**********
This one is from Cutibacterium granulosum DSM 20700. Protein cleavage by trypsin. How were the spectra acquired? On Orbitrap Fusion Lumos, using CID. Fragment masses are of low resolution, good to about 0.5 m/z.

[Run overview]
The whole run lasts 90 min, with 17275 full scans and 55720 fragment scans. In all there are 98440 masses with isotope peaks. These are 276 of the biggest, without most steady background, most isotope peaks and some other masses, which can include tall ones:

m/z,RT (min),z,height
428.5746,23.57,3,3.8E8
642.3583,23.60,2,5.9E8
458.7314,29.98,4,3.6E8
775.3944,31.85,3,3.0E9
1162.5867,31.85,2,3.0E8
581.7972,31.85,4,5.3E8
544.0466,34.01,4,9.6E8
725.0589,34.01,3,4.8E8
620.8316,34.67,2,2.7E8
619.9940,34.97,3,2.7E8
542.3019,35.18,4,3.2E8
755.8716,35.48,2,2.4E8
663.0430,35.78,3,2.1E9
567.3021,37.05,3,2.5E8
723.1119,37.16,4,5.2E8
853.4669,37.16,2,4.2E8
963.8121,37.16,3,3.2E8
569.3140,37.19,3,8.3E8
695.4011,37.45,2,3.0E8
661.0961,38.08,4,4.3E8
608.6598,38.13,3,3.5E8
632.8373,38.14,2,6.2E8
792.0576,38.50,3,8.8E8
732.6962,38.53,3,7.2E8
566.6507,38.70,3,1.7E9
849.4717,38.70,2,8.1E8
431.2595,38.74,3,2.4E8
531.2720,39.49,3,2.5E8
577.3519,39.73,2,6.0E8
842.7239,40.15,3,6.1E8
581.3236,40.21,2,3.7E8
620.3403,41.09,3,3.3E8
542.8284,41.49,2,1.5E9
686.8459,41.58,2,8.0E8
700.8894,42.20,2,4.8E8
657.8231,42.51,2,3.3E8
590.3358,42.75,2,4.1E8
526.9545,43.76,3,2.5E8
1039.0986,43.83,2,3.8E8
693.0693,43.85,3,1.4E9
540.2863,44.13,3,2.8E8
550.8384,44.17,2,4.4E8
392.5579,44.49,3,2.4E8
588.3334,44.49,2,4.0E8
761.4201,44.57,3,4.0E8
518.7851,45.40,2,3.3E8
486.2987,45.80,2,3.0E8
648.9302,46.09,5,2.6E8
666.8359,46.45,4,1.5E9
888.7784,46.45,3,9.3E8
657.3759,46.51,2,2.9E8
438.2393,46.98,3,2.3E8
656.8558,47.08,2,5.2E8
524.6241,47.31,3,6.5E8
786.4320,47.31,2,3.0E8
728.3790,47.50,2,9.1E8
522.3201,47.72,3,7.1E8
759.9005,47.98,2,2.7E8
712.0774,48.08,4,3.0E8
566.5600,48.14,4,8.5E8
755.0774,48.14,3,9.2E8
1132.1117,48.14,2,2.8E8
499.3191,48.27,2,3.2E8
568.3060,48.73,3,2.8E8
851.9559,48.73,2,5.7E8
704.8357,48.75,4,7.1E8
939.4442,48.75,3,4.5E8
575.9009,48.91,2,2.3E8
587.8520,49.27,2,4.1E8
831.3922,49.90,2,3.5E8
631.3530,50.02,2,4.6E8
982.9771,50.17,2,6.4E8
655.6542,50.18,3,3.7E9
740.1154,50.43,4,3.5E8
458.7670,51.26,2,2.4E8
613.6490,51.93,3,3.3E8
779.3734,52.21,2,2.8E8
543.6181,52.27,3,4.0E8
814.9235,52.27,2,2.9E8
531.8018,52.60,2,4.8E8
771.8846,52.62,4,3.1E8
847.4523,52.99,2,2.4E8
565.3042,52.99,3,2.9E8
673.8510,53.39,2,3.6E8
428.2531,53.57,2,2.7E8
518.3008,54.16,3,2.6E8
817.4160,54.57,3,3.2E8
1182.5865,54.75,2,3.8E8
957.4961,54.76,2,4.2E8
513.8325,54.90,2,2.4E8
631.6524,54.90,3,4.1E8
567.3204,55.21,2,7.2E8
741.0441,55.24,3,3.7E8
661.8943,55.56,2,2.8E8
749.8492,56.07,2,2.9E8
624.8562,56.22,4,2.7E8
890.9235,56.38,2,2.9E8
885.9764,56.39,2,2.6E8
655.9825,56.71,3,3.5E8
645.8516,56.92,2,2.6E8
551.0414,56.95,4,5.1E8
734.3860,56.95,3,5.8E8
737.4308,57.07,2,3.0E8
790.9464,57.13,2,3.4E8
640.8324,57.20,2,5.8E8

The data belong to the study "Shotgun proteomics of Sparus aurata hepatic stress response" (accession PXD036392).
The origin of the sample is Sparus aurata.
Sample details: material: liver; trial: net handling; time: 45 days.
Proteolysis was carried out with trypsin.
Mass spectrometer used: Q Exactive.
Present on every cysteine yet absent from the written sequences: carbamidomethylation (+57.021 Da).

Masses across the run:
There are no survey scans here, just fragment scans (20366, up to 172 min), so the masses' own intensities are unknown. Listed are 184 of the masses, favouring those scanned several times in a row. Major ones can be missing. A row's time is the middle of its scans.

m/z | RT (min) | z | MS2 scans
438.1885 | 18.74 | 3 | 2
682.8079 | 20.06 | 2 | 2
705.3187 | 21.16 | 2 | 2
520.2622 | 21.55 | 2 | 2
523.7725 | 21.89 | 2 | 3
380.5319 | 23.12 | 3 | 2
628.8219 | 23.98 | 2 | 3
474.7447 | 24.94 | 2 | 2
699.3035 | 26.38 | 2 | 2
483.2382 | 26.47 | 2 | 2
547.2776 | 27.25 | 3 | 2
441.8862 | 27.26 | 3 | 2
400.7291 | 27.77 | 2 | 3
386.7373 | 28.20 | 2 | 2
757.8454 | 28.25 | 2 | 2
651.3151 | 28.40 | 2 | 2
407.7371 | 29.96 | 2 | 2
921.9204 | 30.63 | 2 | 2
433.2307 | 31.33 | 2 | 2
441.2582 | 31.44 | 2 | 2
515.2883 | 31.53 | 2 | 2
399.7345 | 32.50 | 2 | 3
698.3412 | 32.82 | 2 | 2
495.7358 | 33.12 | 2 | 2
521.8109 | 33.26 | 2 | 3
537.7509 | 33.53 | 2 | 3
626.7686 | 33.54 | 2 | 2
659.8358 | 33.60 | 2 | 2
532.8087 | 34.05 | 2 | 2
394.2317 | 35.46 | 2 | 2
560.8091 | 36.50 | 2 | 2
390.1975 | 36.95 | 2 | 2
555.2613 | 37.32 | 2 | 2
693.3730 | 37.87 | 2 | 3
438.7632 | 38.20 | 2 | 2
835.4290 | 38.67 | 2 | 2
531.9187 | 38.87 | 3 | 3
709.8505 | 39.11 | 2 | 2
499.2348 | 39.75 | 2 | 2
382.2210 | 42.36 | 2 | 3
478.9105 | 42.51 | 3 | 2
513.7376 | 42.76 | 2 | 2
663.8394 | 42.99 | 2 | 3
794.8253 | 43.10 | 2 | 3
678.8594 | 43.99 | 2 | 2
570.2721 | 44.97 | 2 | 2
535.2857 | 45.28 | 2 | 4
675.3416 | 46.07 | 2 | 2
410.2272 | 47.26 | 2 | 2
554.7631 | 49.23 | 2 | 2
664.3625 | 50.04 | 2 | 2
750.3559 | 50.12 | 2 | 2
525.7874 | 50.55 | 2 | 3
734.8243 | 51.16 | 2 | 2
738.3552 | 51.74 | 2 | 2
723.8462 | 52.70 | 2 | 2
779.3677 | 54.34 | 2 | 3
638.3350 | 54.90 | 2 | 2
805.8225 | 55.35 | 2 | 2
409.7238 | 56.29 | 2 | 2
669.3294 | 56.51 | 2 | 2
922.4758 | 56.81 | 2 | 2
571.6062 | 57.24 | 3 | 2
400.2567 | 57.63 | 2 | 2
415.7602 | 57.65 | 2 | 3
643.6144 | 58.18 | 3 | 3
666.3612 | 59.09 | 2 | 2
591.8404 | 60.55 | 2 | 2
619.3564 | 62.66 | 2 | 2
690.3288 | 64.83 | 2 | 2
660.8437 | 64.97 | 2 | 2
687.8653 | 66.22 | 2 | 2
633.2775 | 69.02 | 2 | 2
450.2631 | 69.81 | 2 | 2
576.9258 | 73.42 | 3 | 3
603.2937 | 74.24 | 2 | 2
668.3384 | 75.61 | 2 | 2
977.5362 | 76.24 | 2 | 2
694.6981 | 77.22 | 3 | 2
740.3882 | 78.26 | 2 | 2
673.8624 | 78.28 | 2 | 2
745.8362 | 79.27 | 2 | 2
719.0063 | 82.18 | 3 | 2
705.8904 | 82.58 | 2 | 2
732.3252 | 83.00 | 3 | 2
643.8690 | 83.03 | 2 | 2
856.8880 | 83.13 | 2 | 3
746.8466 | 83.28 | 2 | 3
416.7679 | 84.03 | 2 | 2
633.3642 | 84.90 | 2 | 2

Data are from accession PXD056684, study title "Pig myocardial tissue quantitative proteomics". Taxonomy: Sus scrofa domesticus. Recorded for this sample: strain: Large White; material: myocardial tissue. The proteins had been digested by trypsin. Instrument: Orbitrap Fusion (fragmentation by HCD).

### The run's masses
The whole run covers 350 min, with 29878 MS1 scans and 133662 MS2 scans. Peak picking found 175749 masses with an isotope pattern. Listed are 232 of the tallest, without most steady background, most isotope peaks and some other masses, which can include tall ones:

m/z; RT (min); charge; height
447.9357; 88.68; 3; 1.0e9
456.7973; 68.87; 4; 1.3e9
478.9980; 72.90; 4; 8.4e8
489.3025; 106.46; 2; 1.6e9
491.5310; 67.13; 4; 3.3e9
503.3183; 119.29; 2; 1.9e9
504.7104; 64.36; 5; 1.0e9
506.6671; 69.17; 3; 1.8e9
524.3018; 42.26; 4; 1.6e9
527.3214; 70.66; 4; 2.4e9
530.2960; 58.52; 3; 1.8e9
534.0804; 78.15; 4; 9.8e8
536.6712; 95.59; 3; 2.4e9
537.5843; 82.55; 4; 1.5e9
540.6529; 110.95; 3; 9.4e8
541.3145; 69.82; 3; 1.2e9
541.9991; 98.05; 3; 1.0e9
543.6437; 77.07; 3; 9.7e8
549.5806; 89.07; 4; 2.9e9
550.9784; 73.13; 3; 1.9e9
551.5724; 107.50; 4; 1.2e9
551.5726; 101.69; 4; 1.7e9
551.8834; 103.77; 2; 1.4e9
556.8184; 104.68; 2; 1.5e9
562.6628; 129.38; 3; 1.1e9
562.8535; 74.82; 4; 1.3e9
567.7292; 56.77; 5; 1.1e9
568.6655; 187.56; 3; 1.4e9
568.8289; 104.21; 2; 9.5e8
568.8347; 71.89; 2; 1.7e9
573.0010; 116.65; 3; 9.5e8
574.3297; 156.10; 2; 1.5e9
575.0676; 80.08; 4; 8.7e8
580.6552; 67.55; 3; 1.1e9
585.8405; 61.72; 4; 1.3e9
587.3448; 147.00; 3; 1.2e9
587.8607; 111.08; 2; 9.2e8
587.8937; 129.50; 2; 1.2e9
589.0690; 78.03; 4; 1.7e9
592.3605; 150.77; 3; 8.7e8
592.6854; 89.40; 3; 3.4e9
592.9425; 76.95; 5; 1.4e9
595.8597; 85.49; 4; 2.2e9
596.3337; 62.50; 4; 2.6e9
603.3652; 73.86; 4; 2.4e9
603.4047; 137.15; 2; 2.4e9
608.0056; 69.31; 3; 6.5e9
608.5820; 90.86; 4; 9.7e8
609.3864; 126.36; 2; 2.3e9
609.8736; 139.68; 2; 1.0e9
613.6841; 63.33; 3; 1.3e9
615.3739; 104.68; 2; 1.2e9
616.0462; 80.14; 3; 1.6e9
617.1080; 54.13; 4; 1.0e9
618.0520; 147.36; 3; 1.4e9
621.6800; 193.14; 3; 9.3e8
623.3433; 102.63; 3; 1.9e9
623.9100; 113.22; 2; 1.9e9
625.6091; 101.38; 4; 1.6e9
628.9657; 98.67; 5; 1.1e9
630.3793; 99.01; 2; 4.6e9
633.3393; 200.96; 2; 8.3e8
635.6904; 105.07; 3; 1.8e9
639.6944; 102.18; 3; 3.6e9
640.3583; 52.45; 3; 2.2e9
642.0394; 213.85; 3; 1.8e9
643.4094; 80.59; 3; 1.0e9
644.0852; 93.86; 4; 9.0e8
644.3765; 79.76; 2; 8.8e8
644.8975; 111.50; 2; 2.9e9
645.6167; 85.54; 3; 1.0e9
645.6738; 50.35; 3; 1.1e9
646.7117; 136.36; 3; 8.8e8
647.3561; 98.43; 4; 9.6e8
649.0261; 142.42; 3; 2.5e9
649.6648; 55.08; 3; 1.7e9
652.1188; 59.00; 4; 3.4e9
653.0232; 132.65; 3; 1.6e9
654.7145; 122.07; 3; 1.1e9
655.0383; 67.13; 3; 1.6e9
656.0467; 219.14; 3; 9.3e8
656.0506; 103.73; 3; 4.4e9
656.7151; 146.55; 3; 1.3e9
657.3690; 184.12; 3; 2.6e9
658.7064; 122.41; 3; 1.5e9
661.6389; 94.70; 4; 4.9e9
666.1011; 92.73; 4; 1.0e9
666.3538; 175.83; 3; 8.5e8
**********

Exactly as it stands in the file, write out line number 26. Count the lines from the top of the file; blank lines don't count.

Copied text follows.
632.8373,38.14,2,6.2E8